The day I wrote the last update I went into hospital for my 3rd portacath operation, which I meant to chronicle earlier but my concentration for writing still hasn't been there. I went in Tuesday night, was seen by the surgeons late Wednesday and operated on late Thursday. Through my usual firmness and reason I convinced everyone NOT to give me the sliding scale - the combination drip of sugar and insulin that inevitably leaves me going hypo on the way to the operation - and got away with it, just, because of the vast amount of homemade heavy fruitcake I ate at midnight (before I started fasting).

I did not manage to convince them to go local, but I got a lot further than before because they actually went into a lot more detail about why they didn't do locals. The local goes into the spine, I think they said (hey, it was moments before I went under!). Unfortunately it only lasts for so long, and the patient wriggles, there is clearly some agitation and if it doesn't want to go properly it may run out before the operation is over. In short, the surgeons find it harder work and they normally get asked to do an emergency anaesthetic, which is bad. The latter, ultimately, I can live with although when someone is poking around on your insides I can't help feeling you want to make them as comfortable as possible. However, having gone through one operation without anaesthetic I would hope I would handle it better the next time.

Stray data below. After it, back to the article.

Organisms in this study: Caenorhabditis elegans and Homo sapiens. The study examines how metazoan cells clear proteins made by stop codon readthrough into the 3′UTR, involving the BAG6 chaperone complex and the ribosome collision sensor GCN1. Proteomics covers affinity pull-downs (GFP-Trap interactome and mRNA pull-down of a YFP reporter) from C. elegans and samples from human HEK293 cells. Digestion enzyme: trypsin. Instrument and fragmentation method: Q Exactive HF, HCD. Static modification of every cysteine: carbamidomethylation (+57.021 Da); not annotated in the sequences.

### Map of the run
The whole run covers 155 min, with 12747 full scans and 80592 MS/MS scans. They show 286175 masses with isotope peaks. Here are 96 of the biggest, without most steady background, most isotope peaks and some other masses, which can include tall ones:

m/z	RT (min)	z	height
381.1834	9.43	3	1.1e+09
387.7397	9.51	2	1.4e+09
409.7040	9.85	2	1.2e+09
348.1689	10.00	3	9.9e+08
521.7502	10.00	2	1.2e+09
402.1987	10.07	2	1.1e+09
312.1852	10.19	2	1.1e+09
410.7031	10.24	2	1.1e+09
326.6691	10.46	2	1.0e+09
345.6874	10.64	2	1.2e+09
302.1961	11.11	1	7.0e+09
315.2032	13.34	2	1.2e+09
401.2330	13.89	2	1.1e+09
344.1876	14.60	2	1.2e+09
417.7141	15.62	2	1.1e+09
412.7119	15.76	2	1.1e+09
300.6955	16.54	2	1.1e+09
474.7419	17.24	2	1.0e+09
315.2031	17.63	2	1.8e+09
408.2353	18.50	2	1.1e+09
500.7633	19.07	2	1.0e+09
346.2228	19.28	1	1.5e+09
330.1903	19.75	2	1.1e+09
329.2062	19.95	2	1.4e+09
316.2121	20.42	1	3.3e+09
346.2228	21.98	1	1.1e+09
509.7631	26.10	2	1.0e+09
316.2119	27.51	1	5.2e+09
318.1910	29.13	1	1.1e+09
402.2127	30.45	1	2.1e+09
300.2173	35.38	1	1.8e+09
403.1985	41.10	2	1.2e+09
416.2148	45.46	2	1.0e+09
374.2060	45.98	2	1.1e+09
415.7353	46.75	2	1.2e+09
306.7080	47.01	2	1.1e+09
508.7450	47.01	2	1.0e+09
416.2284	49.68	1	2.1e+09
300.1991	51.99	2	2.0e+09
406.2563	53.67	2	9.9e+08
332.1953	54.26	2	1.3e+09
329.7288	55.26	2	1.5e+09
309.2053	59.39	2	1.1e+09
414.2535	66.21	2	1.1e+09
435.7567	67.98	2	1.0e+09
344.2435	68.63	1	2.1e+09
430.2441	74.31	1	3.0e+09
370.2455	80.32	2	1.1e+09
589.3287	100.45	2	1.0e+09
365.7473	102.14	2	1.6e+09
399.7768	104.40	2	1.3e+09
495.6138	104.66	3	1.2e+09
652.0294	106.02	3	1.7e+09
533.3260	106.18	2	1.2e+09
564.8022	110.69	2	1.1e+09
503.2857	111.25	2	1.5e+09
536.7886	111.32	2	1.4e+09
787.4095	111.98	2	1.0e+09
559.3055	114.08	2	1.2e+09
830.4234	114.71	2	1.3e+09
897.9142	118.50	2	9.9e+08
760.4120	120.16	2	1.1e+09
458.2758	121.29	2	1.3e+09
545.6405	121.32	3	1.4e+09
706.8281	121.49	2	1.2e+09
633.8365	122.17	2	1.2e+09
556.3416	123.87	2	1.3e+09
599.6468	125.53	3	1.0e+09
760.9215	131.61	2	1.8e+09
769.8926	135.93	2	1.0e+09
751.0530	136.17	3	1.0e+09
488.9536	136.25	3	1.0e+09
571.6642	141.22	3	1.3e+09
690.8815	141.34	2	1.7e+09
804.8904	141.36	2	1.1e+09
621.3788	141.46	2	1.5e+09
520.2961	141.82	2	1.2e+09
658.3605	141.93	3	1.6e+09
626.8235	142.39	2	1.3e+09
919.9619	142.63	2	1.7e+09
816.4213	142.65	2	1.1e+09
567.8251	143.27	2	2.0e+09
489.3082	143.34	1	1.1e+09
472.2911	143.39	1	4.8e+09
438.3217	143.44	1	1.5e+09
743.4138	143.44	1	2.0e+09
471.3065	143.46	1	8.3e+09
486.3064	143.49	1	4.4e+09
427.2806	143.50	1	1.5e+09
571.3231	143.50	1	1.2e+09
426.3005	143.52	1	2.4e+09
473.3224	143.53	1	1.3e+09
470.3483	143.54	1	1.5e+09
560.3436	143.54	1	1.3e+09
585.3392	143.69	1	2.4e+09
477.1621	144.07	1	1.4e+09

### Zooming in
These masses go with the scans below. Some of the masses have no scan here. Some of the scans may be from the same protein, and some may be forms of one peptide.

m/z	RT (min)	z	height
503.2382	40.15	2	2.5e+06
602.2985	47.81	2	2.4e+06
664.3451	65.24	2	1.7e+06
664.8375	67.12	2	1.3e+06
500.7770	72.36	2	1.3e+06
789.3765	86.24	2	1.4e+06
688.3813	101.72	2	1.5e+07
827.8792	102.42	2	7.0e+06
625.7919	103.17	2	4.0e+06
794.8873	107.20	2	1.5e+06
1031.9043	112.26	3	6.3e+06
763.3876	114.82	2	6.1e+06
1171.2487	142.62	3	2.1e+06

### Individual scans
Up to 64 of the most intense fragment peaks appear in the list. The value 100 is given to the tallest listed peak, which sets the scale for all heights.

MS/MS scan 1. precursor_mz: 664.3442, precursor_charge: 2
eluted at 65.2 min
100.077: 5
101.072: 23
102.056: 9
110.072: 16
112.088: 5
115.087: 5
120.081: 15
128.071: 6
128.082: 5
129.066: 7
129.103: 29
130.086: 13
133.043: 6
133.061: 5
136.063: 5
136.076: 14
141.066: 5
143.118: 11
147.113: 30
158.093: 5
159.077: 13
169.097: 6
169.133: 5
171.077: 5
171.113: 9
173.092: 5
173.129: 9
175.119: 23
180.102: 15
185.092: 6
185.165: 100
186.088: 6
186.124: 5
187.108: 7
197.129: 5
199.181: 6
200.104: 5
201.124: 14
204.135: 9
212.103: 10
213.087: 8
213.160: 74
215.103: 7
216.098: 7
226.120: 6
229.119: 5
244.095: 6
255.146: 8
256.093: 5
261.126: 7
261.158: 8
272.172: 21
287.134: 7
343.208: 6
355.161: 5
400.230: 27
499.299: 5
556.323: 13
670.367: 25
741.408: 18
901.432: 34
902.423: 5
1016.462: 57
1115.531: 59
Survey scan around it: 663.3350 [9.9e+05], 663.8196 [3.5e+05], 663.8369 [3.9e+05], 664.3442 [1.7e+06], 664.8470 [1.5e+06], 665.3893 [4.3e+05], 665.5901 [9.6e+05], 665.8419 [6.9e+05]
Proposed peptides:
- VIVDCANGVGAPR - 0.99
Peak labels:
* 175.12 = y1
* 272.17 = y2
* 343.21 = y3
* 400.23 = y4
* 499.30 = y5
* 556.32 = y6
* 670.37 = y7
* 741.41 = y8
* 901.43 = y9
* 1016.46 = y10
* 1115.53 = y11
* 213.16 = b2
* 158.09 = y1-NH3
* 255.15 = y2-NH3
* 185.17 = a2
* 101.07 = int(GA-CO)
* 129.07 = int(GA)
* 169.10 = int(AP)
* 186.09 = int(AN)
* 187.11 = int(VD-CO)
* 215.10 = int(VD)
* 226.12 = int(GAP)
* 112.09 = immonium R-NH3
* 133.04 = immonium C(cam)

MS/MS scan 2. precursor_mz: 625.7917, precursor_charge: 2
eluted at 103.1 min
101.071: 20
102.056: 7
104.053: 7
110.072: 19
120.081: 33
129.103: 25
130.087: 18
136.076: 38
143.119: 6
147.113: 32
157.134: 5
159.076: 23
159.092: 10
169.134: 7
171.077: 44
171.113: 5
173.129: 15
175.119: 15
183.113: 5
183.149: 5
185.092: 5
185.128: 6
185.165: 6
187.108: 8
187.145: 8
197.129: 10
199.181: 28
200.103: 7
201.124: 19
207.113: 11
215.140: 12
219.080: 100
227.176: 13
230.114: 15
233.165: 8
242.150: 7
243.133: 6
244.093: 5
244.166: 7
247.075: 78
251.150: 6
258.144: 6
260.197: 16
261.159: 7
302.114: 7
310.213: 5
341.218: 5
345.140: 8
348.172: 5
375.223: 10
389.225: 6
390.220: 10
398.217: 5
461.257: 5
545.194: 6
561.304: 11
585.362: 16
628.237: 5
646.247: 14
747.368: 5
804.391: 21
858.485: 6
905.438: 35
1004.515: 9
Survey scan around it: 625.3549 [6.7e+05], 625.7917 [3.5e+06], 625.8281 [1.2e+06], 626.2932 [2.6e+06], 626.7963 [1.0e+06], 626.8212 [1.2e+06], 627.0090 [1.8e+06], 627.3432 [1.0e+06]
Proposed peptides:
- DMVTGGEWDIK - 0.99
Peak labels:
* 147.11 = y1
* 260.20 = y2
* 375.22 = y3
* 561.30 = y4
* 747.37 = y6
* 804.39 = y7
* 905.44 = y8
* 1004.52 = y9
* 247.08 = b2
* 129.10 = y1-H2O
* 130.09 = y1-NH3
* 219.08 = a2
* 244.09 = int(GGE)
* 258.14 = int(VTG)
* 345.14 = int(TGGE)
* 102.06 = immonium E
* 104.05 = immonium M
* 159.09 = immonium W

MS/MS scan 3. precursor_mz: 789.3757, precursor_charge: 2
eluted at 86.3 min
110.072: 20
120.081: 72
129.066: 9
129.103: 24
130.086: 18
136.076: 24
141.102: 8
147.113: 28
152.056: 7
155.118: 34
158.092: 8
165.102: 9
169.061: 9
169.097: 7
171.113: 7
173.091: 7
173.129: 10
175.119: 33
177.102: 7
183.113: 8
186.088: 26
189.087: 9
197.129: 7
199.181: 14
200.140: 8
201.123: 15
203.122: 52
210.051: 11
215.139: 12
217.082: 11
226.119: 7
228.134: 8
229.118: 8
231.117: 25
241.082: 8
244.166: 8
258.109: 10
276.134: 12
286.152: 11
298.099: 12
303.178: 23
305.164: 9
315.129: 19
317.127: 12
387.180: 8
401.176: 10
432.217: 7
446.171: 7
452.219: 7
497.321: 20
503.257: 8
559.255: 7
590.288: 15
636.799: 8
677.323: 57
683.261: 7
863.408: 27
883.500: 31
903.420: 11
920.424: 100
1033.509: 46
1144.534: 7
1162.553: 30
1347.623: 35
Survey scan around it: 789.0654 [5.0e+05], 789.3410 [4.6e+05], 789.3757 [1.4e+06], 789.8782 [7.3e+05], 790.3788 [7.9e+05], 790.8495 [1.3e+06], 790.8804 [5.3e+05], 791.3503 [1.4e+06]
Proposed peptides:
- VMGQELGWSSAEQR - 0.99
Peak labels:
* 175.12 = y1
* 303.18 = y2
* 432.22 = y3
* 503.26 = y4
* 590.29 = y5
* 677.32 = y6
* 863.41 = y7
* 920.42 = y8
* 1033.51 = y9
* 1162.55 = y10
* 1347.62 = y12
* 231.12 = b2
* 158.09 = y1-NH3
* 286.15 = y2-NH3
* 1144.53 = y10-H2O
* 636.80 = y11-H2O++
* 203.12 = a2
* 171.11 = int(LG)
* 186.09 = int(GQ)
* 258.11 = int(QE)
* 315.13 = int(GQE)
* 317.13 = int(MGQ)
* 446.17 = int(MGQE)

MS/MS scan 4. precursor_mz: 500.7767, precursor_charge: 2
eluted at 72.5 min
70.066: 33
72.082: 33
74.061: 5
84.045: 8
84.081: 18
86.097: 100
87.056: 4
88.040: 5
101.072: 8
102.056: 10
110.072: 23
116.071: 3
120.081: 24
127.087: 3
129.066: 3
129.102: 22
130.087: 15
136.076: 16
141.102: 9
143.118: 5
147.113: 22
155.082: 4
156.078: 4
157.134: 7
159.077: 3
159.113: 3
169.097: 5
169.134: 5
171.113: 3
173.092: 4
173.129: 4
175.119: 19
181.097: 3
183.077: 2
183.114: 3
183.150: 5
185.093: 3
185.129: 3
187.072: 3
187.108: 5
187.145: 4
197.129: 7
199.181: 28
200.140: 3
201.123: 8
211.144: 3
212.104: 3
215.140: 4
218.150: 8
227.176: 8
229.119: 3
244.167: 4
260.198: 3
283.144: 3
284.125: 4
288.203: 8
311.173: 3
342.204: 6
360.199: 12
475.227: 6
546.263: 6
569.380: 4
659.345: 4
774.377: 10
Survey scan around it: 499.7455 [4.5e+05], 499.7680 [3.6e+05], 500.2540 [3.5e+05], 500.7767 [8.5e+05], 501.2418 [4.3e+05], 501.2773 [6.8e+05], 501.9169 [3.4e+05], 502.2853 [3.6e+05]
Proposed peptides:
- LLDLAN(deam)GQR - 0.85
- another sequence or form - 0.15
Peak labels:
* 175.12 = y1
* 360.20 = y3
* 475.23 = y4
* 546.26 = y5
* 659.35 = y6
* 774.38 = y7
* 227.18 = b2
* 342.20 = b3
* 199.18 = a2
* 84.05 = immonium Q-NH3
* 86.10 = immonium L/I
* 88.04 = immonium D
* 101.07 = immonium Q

As I said before, the catheter - tube - part of the portacath was being drawn into the jugular on the right, and the most plausible explanation I have been given is that I have a large jugular on that side and it is just being drawn up. Because of this, the surgeon decided to take out the portacath on the right and put one in on the left. However, when asked "Are you confident that this will solve the problem?" he could only answer, "We'll see." While I cannot fault him for being truthful, it did not make me feel any better! In 3-6 months I will coerce the doctors into letting me have an x-ray of the new site (I doubt they will require much coercion) to see if this one too is kinking. I also agreed with them that they would not draw blood from it (or even try to) since I have often felt that this drawing back somehow added to the misbehaviour of the previous ports.

The operation itself went smoothly, with two very tidy cuts (and a tiny scratch which they used to poke the catheter through). A week later and all the oozing had stopped and the dressing came off. I missed 6 days of work in total. The only problem is my lungs, which are still suffering from the dryness caused by the anaesthetic, ABPA and still slightly crazy diabetes (even if I am "only" taking 28-30 units of insulin). The final piece of the puzzle is getting my sleep patterns back to early nights, and then getting back to Masters work.

I am also seeing the diabetes people on Monday to get a new regime of insulin (4 doses/day rather than 2), which will almost certainly mean contacting the DVLA about my change in condition. My mother worries that they will be looking at me more closely from now on, but it is better than them revoking my license after they suddenly discovered I hadn't informed them at all.

by Picks-at-Flies  Comments

Posted at:Wed, Jul 05 2006 12 AM